The change in seasons marks the end of the year, a year that’s seen the worst global crisis since World War II – the COVID-19 pandemic. This change also lets us turn to the future with renewed hope. The year ahead will be shaped by the global implementation of the vaccine, countless political challenges, the economy’s recovery, and major changes in the climate and in tech. This path is as promising as it is challenging.
The vaccine, the “sine qua non” of 2021
Vaccinating the world’s population will have a decisive impact everywhere. There will be multiple barriers in the vaccination process: approving the vaccine, how long it lasts, the population’s willingness, and the geographical scope of distribution. These variables will play a key role in preventing the virus from continuing to spread.
International political overview
The turn in American politics
Joe Biden’s arrival at the White House will not only represent a turn in American politics but also in the country’s international relations. Biden will attempt to reestablish alliances with Europe and Asia. The new government will take office with a host of challenges in immigration, foreign policy, health, and social justice.
The historic agreement between the United Kingdom and the European Union
Since the start of Brexit in 2016, few imagined that negotiations would last up to four years, coming to a close on Christmas Eve – seven days past the deadline. The trade agreement between both parties, which took place under extreme conditions, will prevent a chaotic scenario and clear up many uncertainties about the future. Still, there are many negotiations ahead in this new trade agreement.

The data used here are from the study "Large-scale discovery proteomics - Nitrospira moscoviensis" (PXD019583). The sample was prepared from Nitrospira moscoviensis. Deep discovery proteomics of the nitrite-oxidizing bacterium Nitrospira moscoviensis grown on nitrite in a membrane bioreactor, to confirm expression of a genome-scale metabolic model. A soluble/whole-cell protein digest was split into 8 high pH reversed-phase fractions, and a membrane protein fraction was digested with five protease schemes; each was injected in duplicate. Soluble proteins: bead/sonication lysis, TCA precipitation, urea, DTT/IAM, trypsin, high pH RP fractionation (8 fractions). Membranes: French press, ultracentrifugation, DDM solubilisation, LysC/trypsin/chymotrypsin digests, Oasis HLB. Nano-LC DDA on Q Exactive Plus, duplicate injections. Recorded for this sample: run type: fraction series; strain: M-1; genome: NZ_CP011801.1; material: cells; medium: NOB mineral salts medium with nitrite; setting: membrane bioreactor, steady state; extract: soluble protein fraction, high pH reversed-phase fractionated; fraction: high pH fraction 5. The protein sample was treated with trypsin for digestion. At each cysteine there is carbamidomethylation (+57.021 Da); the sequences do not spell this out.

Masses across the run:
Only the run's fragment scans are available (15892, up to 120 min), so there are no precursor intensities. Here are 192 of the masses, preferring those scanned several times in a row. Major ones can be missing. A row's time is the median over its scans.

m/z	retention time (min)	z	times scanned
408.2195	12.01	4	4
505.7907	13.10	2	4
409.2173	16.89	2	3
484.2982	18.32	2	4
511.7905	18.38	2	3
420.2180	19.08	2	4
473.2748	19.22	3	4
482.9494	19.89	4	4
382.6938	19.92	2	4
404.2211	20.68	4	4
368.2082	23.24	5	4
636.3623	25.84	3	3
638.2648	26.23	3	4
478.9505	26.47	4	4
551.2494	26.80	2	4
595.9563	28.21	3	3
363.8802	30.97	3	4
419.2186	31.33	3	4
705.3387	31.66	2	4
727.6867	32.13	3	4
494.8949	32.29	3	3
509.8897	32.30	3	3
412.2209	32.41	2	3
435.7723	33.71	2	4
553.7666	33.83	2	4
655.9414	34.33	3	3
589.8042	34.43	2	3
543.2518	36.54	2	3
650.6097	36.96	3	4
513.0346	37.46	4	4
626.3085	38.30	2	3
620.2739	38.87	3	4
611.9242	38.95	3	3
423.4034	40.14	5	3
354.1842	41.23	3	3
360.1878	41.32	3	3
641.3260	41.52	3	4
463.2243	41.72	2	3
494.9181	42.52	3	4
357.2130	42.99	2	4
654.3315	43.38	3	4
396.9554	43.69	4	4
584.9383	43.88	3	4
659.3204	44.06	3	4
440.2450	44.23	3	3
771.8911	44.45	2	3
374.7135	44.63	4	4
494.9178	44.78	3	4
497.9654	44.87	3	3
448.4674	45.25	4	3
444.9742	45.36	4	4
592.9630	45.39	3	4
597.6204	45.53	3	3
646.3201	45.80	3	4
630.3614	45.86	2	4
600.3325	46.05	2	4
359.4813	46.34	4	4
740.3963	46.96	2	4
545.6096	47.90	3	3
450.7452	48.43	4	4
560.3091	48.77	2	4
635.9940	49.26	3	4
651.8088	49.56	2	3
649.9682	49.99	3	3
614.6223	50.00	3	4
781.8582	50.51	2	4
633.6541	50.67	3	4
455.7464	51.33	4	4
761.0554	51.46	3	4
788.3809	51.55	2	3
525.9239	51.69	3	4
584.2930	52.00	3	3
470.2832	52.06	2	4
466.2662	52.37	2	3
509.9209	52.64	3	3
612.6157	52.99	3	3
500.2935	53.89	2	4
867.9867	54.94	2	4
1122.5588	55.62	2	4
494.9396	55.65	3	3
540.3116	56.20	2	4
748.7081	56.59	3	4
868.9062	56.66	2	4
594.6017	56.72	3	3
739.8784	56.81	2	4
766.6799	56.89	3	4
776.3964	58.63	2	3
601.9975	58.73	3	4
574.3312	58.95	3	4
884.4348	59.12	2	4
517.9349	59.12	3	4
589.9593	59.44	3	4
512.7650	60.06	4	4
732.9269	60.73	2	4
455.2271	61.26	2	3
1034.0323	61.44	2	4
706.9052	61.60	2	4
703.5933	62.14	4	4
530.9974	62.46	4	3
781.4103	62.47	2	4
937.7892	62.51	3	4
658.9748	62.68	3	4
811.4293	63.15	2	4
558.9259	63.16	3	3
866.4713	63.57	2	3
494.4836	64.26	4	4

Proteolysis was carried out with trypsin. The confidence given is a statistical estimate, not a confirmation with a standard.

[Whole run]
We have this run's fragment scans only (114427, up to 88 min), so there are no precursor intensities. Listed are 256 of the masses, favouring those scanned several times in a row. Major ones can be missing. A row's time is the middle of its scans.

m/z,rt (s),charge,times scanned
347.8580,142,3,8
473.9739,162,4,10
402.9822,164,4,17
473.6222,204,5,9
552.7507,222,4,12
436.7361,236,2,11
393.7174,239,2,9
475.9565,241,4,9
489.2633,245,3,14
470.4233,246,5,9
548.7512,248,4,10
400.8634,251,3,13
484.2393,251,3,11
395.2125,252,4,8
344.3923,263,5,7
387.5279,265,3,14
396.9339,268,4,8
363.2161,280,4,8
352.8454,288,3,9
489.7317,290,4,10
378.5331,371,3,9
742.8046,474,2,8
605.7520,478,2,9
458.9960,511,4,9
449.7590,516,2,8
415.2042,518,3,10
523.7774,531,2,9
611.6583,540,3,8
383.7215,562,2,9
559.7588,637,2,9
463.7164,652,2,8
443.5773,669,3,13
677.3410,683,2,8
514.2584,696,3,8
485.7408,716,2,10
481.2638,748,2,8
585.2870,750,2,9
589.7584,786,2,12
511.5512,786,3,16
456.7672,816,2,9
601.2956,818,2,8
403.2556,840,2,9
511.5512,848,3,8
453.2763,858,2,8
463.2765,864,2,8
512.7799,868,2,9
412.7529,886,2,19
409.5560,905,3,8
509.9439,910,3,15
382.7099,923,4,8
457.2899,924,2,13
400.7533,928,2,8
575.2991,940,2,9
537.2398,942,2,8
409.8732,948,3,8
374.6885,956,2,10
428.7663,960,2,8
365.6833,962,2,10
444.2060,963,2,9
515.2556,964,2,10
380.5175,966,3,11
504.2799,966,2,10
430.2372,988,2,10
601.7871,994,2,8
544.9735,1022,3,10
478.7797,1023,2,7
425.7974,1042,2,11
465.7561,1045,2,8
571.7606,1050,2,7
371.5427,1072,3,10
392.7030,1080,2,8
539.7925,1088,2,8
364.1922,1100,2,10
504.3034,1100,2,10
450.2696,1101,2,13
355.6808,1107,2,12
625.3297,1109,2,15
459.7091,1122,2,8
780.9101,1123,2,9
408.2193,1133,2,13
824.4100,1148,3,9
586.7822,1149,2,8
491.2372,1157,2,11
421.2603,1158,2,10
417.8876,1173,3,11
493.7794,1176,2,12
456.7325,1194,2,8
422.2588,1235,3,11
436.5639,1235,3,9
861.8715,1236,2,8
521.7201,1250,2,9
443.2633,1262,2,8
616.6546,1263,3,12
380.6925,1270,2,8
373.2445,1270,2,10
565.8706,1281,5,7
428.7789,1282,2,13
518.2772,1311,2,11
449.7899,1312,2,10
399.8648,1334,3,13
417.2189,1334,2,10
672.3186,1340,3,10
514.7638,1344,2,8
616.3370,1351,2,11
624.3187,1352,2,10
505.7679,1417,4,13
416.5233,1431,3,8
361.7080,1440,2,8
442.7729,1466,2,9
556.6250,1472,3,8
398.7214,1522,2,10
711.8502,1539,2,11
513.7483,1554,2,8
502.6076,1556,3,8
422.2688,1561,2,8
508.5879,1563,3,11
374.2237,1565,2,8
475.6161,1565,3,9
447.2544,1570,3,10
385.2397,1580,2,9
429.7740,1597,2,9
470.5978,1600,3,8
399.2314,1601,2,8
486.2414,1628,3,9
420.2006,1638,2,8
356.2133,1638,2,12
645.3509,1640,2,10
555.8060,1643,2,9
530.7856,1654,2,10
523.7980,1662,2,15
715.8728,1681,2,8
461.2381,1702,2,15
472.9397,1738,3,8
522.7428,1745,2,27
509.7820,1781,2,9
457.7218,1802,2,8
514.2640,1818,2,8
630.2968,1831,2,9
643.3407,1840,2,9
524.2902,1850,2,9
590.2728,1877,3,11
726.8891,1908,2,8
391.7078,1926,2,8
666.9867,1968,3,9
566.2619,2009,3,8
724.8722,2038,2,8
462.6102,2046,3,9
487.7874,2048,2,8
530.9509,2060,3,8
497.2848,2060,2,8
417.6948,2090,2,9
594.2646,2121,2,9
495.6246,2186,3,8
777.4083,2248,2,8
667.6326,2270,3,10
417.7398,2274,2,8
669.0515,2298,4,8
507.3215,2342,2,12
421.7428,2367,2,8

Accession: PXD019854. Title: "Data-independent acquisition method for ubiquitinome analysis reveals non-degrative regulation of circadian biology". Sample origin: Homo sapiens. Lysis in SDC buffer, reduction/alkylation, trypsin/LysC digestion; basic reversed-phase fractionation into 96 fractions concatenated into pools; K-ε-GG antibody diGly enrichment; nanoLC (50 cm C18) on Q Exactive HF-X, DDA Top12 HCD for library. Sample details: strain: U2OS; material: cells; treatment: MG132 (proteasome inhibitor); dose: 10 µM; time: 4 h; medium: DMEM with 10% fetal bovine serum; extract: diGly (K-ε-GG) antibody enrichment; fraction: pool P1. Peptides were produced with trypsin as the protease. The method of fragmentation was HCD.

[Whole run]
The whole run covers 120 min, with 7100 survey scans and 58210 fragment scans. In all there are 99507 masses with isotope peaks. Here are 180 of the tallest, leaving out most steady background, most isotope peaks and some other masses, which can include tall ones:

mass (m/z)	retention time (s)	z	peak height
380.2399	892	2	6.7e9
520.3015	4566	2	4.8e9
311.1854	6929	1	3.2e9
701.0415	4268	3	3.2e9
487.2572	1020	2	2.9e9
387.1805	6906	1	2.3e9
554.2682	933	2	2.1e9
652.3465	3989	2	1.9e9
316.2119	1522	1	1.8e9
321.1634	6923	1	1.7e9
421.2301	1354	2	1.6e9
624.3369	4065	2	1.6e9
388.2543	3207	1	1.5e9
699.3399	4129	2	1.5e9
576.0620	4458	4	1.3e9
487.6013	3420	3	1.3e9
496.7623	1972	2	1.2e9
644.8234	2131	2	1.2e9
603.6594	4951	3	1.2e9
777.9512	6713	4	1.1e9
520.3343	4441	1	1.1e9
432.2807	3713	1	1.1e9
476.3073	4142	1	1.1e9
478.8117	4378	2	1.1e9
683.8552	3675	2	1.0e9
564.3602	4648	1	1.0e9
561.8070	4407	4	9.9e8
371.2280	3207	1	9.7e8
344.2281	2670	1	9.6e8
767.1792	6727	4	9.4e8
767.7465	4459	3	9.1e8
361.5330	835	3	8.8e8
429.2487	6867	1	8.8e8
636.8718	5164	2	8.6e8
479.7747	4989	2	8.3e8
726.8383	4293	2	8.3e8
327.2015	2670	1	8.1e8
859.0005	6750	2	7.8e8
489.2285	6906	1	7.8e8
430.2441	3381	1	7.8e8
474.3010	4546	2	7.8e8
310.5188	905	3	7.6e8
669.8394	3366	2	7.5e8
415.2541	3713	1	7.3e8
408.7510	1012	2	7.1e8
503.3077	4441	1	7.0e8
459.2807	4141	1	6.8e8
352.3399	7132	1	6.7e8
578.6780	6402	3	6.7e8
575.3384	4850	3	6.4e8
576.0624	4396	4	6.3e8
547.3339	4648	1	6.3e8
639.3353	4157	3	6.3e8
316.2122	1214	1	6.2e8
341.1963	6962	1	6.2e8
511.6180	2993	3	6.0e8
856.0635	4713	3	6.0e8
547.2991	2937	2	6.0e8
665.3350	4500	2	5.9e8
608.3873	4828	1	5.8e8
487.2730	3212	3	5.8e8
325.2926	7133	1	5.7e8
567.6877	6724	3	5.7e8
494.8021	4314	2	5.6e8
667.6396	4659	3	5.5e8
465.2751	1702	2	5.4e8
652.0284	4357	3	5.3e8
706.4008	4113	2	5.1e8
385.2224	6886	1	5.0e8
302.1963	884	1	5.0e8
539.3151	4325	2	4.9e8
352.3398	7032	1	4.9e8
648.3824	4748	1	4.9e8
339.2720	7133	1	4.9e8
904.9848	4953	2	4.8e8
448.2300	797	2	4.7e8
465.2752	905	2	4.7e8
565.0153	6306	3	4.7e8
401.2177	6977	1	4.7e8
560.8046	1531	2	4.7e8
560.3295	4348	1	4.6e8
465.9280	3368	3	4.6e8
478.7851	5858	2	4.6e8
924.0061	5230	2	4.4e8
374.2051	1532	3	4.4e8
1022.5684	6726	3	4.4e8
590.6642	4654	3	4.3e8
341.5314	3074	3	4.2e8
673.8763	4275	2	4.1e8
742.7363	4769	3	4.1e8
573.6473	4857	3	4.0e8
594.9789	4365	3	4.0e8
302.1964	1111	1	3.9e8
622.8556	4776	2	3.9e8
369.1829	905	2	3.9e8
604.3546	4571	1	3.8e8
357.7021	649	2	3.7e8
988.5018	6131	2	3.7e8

New elections around the world
General elections will be held in Ecuador, Peru, Chile, Honduras, and Nicaragua; legislative positions are on the ballot in Mexico, Argentina, and Russia. Federal positions will be elected in Germany, as will parliamentary posts in Catalunya. This year will also mark the end of the “Merkel era.” Her replacement will play a decisive role in the course of European relations.
Global economic recovery
Asian countries have recovered faster than expected, especially China. However, experts predict uneven growth in the global economy. The OECD’s worldwide forecasts predict a 4.2% recovery of GDP in 2021. For the U.S., those predictions are at 3.2%; the Eurozone is at 3.6%, Spain 5%, Brazil 2.6%, Chile 4.2%, Australia 3.2%, Canada 3.5%, and the United Kingdom at 4.2% in 2021. These forecasts are subject to a high degree of uncertainty, but the world economy is expected to pick up its pace in the next two years.
Furthermore, there’s cause for hope: €1.8 trillion will be injected into the economy through the European Recovery Fund. This aid could build confidence in the market and encourage re-entry after the major shrinkage in 2020.
A decisive commitment to the environment
Never before have green initiatives received such decisive commitment. These include decarbonizing the economy, using renewable energies, and shifting towards more sustainable mobility. The European Green New Deal, the Clean Energy Revolution program, and the U.S.’s return to the Paris Agreement are just a few instances of how much political involvement we’re seeing. This year is slated for ambitious goals like reducing greenhouse gas emissions and adopting energy and climate strategies for 2021-2030. We’ll also see an intense race in terms of projects related to renewable hydrogen. This would allow us to continue moving forward in the energy transition.
Tech moving towards new horizons
The closure of offices and workplaces ushered many companies into a new era of remote working. This has underscored the importance of developments in computer technology. Big-Data analysis, cybersecurity, and artificial intelligence are just a few of the new tech trends that will gain the most ground in 2021. This will also be true for voice assistants and maximum development on 5G networks. Mobility will also undergo a major transformation along a smarter, more sustainable path. Challenging projects like the Hyperloop will come closer to being a reality.
Now’s the time to take stock…
Beyond what’s in store for us, we’ve learned that the way the world works can change in unforeseeable ways and that only cooperation and resilience among countries will help us overcome disasters. This new year presents us with an even greater challenge: deciding what kind of world we want to build after the pandemic, both for ourselves and for future generations.